Meanwhile Saul, still breathing threats and murder against the disciples of the Lord, went to the high priest, and asked him for letters to the synagogues of Damascus, so that if he found any who belonged to Way, men or women, he might bring them bound to Jerusalem.  Now as he was going along and approaching Damascus, suddenly a light from heaven flashed around him.  He fell to the ground and heard a voice saying to him, “Saul, Saul, why do you persecute me?”  He asked, “Who are you, Lord?”  The reply came, “I am Jesus, whom you are persecuting.”

Paul’s encounter with the resurrected Jesus on the road to Damascus provided the foundation for a new direction in Paul’s life as he encountered God’s mercy as described in today’s scripture reading from I Timothy 1:15-16: The saying is sure and worthy of full acceptance, that Christ Jesus came into the world to save sinners – of whom I am the foremost.  But for that very reason I received mercy, so that in me, as the foremost, Jesus Christ might display the utmost patience, making me an example to those who would come to believe in him for eternal life. With the light of Jesus’ mercy shining upon him, Paul set forward in a new direction with his life.  Discovering that things may not always be what they appear to be, Paul the persecutor of Jesus became Paul the proclaimer of Jesus as Paul, the unmerciful, received mercy.  

Following the end of apartheid in South Africa, a Truth and Reconciliation Commission was formed.  Assembled in South Africa in 1996 after the end of apartheid and led by such figures as Nelson Mandela and Desmond Tutu the commission invited victims and witnesses of the hideous crimes that happened during apartheid to share their experiences. Then, the perpetrators of violence would give their own testimony and seek amnesty from both civil and criminal prosecution.  Even though the commission’s work had certain limitations and received criticisms, it well exemplified that mercy can prevail in ways that are unexpected.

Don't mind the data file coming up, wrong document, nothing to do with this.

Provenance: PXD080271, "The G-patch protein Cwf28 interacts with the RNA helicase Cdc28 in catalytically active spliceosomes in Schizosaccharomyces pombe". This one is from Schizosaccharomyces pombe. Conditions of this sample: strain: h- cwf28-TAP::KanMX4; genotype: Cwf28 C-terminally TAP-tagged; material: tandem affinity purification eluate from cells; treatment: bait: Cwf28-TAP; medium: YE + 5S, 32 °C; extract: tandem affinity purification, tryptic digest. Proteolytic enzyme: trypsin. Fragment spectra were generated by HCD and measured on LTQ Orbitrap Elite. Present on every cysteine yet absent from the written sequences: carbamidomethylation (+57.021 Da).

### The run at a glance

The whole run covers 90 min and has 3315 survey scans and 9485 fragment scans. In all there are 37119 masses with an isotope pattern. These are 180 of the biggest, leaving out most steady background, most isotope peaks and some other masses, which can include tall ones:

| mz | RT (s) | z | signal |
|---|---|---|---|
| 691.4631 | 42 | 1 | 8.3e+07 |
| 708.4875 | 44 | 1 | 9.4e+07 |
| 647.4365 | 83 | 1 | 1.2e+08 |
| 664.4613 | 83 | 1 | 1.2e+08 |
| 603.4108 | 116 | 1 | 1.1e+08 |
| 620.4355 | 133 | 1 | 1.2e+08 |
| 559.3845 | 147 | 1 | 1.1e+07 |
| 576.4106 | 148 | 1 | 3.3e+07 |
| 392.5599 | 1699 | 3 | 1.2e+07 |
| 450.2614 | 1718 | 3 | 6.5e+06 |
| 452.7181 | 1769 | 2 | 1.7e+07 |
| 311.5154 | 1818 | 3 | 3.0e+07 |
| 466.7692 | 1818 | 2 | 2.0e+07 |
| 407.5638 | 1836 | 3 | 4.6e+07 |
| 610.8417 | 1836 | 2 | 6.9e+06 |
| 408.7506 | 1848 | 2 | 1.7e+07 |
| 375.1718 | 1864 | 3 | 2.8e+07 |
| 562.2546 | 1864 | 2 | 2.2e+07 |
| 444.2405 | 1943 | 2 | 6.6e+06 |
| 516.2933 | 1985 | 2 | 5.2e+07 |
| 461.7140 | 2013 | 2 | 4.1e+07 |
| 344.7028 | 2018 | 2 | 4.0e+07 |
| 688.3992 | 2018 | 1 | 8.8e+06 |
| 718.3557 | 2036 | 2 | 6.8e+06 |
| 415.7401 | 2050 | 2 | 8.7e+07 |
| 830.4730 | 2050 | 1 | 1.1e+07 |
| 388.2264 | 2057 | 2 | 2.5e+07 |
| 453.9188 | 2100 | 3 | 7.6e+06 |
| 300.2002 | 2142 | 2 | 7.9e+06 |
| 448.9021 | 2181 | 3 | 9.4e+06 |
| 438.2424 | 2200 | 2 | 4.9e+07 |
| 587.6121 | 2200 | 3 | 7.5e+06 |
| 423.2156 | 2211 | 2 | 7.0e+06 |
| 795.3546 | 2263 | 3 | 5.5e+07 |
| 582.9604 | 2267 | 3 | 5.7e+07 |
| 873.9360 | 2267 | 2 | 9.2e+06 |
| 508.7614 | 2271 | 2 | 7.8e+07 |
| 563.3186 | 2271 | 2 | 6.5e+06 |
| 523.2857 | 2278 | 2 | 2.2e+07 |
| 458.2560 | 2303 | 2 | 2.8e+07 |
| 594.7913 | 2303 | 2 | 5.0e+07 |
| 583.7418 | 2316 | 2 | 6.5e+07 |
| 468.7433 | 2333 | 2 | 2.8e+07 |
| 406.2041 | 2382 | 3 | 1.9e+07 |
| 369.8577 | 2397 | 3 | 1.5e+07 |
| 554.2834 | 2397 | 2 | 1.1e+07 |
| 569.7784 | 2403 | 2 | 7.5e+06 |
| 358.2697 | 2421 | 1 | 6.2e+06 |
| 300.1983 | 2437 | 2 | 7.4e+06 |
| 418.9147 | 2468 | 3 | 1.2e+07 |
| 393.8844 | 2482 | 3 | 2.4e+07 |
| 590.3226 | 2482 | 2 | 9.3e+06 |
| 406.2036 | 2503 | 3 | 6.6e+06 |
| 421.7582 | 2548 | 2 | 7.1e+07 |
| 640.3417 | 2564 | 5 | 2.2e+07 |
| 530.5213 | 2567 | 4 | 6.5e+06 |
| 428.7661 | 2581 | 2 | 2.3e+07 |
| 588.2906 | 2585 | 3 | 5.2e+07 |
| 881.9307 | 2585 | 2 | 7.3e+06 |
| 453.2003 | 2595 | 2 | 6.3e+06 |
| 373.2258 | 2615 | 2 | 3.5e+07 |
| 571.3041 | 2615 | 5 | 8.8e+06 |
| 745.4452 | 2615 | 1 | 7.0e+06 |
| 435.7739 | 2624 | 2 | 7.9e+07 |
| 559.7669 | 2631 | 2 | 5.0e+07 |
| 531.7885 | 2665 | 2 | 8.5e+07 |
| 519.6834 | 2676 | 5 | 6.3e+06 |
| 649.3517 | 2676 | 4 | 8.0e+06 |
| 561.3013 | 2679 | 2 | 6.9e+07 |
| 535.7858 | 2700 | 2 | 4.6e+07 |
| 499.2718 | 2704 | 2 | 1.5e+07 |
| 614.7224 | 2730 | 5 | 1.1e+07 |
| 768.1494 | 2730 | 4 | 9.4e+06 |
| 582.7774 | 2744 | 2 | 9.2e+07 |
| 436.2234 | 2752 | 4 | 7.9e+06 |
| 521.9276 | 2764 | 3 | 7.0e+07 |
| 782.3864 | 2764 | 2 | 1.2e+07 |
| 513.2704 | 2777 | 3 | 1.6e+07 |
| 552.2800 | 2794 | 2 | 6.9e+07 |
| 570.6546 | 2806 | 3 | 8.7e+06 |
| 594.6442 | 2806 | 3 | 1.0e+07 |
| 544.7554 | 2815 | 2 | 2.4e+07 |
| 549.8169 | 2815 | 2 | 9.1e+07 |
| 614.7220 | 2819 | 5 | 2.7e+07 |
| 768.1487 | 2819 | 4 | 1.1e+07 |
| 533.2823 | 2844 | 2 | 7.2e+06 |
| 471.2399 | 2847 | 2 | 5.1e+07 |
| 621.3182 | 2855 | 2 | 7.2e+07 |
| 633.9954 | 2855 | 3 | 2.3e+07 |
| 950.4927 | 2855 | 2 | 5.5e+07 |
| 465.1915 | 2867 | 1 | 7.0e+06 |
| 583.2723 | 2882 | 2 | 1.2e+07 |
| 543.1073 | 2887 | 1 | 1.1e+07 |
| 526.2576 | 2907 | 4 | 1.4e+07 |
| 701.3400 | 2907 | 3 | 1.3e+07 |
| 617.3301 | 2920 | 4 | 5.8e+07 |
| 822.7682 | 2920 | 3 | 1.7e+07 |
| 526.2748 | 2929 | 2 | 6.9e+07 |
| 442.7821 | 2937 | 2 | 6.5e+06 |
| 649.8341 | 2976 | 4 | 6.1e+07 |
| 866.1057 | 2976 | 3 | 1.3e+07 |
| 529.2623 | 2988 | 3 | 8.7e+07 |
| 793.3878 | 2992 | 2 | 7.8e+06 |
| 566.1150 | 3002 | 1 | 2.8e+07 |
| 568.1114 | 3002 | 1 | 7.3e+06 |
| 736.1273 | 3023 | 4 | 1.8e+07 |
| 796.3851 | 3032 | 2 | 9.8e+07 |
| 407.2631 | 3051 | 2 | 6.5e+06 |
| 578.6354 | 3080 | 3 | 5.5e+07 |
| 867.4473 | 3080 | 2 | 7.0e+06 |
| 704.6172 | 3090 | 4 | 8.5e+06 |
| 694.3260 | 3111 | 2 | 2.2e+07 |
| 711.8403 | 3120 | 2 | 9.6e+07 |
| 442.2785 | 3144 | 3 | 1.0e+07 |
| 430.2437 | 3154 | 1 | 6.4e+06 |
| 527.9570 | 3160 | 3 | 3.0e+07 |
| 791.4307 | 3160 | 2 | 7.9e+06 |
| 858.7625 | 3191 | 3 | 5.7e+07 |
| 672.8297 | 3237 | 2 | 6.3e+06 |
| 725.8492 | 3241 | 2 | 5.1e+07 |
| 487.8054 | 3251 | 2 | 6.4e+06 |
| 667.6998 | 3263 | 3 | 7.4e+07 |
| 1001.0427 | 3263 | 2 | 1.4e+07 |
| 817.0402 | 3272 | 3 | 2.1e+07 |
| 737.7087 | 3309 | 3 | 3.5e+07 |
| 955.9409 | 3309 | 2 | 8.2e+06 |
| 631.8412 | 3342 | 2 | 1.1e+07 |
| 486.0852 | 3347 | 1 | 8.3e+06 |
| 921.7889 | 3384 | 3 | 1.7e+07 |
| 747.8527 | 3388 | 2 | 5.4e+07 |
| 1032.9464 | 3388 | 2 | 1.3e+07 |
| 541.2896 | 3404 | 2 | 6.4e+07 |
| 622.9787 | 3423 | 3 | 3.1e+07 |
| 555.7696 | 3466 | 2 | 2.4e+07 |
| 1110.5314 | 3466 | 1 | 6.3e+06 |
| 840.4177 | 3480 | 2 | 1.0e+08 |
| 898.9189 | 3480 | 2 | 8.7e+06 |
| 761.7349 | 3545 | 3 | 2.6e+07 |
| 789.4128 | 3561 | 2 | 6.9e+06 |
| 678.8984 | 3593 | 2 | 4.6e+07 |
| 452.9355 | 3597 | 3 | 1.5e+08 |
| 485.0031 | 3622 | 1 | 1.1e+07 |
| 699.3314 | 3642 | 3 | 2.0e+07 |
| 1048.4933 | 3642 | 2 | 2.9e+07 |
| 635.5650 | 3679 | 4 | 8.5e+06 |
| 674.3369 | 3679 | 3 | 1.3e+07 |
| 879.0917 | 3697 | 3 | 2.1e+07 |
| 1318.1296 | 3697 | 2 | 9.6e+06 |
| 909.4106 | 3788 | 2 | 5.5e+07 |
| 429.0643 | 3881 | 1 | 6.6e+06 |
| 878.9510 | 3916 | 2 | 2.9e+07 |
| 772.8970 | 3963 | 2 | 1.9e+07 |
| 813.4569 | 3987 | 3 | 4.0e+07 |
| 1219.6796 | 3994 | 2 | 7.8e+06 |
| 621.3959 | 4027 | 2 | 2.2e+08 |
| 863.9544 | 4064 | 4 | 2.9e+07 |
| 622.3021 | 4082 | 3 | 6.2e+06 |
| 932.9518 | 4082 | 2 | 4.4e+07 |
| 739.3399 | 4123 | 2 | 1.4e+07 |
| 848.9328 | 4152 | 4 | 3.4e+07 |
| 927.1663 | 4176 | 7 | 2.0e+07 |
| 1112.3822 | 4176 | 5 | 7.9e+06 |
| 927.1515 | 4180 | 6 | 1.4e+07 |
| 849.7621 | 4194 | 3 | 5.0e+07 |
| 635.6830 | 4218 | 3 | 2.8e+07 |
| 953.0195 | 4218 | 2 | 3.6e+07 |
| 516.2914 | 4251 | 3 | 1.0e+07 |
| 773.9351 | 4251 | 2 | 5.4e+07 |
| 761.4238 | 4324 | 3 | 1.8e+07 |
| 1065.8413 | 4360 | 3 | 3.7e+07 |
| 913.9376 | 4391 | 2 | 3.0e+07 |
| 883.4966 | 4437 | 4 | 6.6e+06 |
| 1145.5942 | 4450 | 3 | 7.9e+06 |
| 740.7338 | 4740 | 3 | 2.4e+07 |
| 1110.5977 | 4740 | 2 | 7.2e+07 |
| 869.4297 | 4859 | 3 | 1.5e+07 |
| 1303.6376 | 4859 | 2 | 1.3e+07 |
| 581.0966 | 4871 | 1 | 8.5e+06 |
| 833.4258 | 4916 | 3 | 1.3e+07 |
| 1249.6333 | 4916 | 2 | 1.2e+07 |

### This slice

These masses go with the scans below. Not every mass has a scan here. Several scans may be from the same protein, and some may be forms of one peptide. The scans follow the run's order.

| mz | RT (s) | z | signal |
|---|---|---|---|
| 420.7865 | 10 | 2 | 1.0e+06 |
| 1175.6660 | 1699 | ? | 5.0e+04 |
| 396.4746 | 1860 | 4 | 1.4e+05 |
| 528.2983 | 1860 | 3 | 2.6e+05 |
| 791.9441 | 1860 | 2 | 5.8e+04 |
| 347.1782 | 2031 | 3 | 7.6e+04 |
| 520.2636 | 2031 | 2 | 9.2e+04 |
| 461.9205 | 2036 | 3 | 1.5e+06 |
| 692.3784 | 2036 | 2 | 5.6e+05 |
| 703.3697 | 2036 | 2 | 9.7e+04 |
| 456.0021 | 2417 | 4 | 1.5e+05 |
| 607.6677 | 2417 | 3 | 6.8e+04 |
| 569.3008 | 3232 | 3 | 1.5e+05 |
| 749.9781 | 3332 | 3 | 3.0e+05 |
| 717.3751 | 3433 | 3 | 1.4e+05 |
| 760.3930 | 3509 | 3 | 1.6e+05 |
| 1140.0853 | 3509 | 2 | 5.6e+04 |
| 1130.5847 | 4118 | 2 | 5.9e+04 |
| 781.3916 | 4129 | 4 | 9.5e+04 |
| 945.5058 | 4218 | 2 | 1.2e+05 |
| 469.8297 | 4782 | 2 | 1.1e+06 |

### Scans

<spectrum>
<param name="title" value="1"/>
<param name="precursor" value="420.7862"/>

Mary Ann Bird was born with multiple birth defects – deaf in one ear, a cleft palate, a disfigured face, a crooked nose, lopsided feet. “I grew up knowing I was different, and I hated it,” she said. “When I started school, my classmates made it clear to me how I looked to others.” When schoolmates asked her, “What happened to your lip?” Bird said, “I’d tell them I’d fallen and cut it on a piece of glass. Somehow it seemed more acceptable to have suffered an accident than to have been born different. I was convinced that no one outside my family could love me.”

In her memoir entitled The Whisper Test, Mary Ann tells of the power of words of acceptance in her own life. She Bird’s second-grade teacher was Mrs. Leonard, whom she described as “short, round, happy – a sparkling lady.” Each year, the school administered hearing tests. Bird tells what happened: “Mrs. Leonard gave the test to everyone in the class, and finally it was my turn. I knew from past years that as we stood against the door and covered one ear, the teacher sitting at her desk would whisper something, and we would have to repeat it back – things like “The sky is blue,” or “Do you have new shoes?  I waited there for those words that God must have put into her mouth, those seven words that changed my life. Mrs. Leonard said, in her whisper, “I wish you were my little girl.” It was in that powerful and merciful moment that Mary Ann discovered that things are not always what they appear to be.  She started to understand herself as loved and lovable and dared to envision a future not constrained by her circumstances but a future that could transcend them. Indeed, following in the footsteps of the teacher who set her free, Mary Ann Bird herself became an acclaimed teacher known for her compassion, mercy, and kindness.


May God bless us with unexpected mercy.


by Pastor Marc Brown
September 11, 2022

Accompanying Scriptures: 1 Timothy 1: 12-17

Fort Hill United Methodist Church
Order of Worship for September 11, 2022

Scripture Lesson    1 Timothy 1: 12-17

The Good News      “Mercy”

Music                          “Amazing Grace (My Chains are Gone)” by Chris Tomlin



Closing Music      “Wayfaring Stranger” arr. Mary McDonald

View more Fort Hill United Methodist Church online services.

Follow us: